Fumio Kishida, the New Prime Minister of Japan

After former Prime Minister Yoshihide Suga’s retirement on October 4th, Fumio Kishida was elected the new leader of Japan. Kishida leads Japan’s ruling Liberal Democratic Party and is 64 years of age. Read on to learn more about him.

By Lucas Canter

Even if Fumio Kishida was just elected, he has had no time to rest. Currently, Japan faces numerous issues, like post-pandemic economic problems and constant threats from their close neighbor, North Korea. The pandemic issues are so severe that they caused Yoshihide Suga, the last Prime Minister, to retire a year after being inaugurated due to controversy surrounding his decision to host the Olympics despite COVID-19.

Kishida had plenty of political experience before becoming Prime Minister, serving as the Minister for Foreign Affairs from 2012 to 2017 and the Minister of Defense in 2017, before his inauguration. Some are comfortable with these election results and feel as though it was the proper choice. James Brown, an associate professor of political science at Temple University, says it was “a safe choice.” He also says it was a “clear vote for continuity and rejecting a major shift from Abe.” It is essential that Japan keeps knowledgeable and educated people in high positions of power, so the fact that this election rejected a significant shift from the leadership dynamic generated by one of the longest-serving Prime Ministers of Japan, Shinzō Abe, is a very positive outcome. Kishida is also much more moderate than many of his predecessors, stating that he would “consider meeting with North Korean leader Kim Jong Un.”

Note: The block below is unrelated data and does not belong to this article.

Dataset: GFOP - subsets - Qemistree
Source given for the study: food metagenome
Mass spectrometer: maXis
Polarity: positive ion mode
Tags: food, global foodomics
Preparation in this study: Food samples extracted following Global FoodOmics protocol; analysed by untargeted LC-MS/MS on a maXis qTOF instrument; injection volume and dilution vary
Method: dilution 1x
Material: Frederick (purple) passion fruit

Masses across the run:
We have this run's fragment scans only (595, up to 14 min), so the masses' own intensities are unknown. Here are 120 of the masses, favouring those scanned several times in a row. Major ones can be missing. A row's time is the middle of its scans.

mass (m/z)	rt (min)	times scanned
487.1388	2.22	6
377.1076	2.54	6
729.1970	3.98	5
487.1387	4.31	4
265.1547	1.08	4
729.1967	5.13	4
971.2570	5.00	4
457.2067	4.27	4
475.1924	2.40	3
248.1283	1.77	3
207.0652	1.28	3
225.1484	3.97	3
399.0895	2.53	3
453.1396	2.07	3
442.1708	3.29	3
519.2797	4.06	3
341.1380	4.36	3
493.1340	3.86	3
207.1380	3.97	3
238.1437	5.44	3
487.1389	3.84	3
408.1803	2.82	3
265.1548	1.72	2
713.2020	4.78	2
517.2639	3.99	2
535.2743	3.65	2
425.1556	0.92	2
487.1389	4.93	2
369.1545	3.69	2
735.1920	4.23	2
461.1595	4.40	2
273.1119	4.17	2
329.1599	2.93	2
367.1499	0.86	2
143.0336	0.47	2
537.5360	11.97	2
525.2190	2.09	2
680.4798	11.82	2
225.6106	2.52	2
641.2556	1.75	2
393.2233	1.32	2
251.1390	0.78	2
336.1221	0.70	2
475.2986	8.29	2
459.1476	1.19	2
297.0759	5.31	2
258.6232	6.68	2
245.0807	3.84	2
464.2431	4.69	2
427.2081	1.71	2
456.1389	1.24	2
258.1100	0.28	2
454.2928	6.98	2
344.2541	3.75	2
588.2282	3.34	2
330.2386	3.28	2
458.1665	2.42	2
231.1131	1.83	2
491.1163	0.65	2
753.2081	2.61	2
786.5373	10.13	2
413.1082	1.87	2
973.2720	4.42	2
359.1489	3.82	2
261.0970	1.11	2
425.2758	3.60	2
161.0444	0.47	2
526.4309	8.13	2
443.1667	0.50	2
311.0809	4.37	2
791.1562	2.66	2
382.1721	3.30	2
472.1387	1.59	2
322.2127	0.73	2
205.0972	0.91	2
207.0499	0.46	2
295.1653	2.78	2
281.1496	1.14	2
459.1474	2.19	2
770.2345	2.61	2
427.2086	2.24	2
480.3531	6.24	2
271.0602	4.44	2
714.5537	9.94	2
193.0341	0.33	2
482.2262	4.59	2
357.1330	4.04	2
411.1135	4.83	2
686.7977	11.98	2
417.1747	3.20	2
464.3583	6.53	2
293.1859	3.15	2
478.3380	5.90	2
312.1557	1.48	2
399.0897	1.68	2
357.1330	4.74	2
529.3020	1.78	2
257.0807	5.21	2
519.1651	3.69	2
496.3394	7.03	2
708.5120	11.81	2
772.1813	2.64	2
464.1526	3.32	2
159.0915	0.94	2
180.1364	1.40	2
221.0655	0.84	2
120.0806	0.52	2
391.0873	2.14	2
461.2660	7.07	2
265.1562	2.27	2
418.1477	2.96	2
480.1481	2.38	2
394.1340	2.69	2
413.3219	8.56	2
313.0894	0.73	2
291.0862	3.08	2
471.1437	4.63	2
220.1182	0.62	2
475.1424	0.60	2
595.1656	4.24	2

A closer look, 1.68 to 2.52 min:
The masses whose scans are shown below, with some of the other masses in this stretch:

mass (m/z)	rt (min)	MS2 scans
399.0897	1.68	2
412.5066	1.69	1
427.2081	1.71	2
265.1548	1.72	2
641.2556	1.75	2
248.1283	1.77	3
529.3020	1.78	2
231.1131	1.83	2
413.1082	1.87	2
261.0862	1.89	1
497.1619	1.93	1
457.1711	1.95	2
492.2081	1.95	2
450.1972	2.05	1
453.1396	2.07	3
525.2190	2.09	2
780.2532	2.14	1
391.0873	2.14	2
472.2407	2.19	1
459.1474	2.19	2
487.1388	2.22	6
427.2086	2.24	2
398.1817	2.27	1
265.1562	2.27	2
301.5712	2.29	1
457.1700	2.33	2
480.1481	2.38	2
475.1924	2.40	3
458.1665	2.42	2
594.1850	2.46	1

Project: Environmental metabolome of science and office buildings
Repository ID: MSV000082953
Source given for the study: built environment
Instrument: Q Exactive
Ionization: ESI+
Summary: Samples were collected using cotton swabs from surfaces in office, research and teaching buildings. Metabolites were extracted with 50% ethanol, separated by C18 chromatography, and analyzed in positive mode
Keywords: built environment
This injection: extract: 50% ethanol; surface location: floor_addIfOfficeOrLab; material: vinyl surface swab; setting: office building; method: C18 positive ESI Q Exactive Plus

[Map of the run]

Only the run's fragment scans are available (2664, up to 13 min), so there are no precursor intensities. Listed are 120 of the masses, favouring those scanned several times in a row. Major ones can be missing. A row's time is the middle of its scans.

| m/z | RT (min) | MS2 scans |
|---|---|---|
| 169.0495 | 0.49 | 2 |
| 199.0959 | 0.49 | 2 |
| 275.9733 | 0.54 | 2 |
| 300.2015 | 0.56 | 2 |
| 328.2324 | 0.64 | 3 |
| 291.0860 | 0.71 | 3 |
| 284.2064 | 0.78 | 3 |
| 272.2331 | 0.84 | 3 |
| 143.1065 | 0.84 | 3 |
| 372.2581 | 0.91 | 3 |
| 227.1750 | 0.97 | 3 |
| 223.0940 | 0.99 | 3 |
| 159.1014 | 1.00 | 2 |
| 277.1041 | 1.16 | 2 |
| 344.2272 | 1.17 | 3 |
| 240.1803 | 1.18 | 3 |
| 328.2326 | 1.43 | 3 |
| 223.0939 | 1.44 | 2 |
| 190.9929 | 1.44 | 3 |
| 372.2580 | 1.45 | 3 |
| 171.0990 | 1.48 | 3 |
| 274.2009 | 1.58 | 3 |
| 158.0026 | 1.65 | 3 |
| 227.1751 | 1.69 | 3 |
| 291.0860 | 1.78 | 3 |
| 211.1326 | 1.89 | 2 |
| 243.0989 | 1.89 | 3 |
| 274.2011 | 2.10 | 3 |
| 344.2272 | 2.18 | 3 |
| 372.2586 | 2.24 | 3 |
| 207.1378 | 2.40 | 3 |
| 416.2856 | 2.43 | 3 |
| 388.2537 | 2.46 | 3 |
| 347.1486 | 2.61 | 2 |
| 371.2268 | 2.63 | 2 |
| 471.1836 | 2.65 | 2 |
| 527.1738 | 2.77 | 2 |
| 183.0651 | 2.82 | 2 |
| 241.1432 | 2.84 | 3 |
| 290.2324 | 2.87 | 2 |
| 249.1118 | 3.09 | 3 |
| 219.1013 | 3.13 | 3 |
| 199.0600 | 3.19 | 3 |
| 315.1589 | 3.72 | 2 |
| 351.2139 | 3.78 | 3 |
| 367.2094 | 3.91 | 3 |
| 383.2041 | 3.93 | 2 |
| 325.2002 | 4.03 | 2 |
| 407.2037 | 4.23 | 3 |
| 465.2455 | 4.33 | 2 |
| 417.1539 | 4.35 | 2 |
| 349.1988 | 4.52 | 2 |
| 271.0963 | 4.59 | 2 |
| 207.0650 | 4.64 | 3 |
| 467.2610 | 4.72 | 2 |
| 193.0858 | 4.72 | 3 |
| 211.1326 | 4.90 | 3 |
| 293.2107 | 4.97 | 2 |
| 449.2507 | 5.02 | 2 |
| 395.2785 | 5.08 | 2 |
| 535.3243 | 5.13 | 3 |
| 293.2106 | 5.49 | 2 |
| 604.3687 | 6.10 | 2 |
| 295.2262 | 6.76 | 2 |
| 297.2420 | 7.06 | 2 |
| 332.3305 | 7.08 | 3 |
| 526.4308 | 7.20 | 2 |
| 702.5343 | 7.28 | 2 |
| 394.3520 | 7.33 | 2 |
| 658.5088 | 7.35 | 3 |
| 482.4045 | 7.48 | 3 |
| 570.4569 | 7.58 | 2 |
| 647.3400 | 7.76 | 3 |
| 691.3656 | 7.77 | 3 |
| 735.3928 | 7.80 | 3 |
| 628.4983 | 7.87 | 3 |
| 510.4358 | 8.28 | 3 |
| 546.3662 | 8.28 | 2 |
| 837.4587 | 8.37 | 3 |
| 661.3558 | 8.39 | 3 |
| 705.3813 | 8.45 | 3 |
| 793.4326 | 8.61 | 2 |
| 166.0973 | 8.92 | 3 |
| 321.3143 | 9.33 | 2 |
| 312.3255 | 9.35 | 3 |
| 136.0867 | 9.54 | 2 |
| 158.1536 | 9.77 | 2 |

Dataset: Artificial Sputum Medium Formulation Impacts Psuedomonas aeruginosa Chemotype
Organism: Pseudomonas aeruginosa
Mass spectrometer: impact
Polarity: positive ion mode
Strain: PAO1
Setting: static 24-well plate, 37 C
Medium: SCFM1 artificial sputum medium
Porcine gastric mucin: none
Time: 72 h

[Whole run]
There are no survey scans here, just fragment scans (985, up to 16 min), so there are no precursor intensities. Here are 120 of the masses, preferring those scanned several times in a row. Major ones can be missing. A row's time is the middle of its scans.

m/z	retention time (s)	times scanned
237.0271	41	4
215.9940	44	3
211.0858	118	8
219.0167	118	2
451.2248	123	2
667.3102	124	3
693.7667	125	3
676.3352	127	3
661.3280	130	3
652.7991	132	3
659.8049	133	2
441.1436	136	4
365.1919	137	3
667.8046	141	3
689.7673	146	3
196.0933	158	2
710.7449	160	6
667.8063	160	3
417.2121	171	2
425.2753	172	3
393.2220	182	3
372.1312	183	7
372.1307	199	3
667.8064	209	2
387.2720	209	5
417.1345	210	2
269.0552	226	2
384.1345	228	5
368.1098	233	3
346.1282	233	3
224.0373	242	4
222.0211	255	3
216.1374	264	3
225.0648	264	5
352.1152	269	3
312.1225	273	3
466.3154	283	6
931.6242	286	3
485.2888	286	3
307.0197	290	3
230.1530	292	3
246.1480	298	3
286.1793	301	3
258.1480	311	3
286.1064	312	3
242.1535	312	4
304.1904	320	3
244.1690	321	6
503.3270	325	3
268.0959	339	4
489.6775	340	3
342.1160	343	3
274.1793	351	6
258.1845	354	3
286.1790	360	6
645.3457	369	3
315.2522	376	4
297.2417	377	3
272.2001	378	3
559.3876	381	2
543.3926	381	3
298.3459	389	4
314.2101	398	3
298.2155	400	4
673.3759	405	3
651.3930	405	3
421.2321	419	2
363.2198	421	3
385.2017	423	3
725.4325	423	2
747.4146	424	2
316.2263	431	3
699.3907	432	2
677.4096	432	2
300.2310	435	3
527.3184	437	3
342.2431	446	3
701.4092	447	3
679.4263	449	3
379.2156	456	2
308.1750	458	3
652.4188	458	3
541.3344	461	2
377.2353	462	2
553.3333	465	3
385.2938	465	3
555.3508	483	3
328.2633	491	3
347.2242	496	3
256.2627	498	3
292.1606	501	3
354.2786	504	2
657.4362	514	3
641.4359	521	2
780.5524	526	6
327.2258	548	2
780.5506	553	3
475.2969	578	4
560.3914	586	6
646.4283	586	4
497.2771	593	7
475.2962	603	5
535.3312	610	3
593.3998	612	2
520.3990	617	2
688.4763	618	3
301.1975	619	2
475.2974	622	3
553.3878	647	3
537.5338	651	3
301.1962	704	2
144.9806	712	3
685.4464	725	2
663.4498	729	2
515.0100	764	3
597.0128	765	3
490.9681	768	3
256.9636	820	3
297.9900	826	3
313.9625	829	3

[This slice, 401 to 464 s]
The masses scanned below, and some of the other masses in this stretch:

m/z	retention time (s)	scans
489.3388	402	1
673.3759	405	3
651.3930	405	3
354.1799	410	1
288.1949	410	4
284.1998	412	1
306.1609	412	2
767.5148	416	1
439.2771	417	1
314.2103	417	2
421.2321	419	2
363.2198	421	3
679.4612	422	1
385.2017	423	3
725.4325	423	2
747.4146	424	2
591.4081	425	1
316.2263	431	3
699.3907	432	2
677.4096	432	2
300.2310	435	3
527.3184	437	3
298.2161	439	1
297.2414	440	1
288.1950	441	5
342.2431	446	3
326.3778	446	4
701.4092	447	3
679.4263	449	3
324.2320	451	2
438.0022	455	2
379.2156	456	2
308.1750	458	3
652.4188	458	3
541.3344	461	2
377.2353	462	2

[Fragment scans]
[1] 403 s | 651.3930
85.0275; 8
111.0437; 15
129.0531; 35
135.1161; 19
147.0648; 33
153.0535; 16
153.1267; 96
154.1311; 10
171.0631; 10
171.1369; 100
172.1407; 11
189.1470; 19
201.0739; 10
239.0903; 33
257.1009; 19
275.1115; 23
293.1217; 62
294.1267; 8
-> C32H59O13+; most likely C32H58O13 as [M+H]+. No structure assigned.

However, not everyone is pleased with this choice, as Taro Kono, the most popular vote for Prime Minister, was not chosen. This dissatisfaction is partly because Kishida doesn’t support the overhauling of social security to help poor citizens, unlike Kono. 

Kishida promised heavy stimulus spending to get Japan’s economy out of pandemic distress. He also introduced a foreign policy to tighten Japan’s relations with the United States and other nations to protect itself from China’s overwhelming threat. 

After a series of recent Prime Ministers have been forced to drop out of office after a little over a year, many Japanese citizens feel as though they need a person who stands for “continuity and stability over a maverick who might challenge the status quo and trigger controversy,” says Chie Kobayashi, an author at NPR from Tokyo. 

Following the pandemic, Japan’s current state is in shambles; it needs a leader who can push the country out of this economic depression. Kishida has promised to be that person; however, if Kishida can fulfill these promises, it has yet to be seen.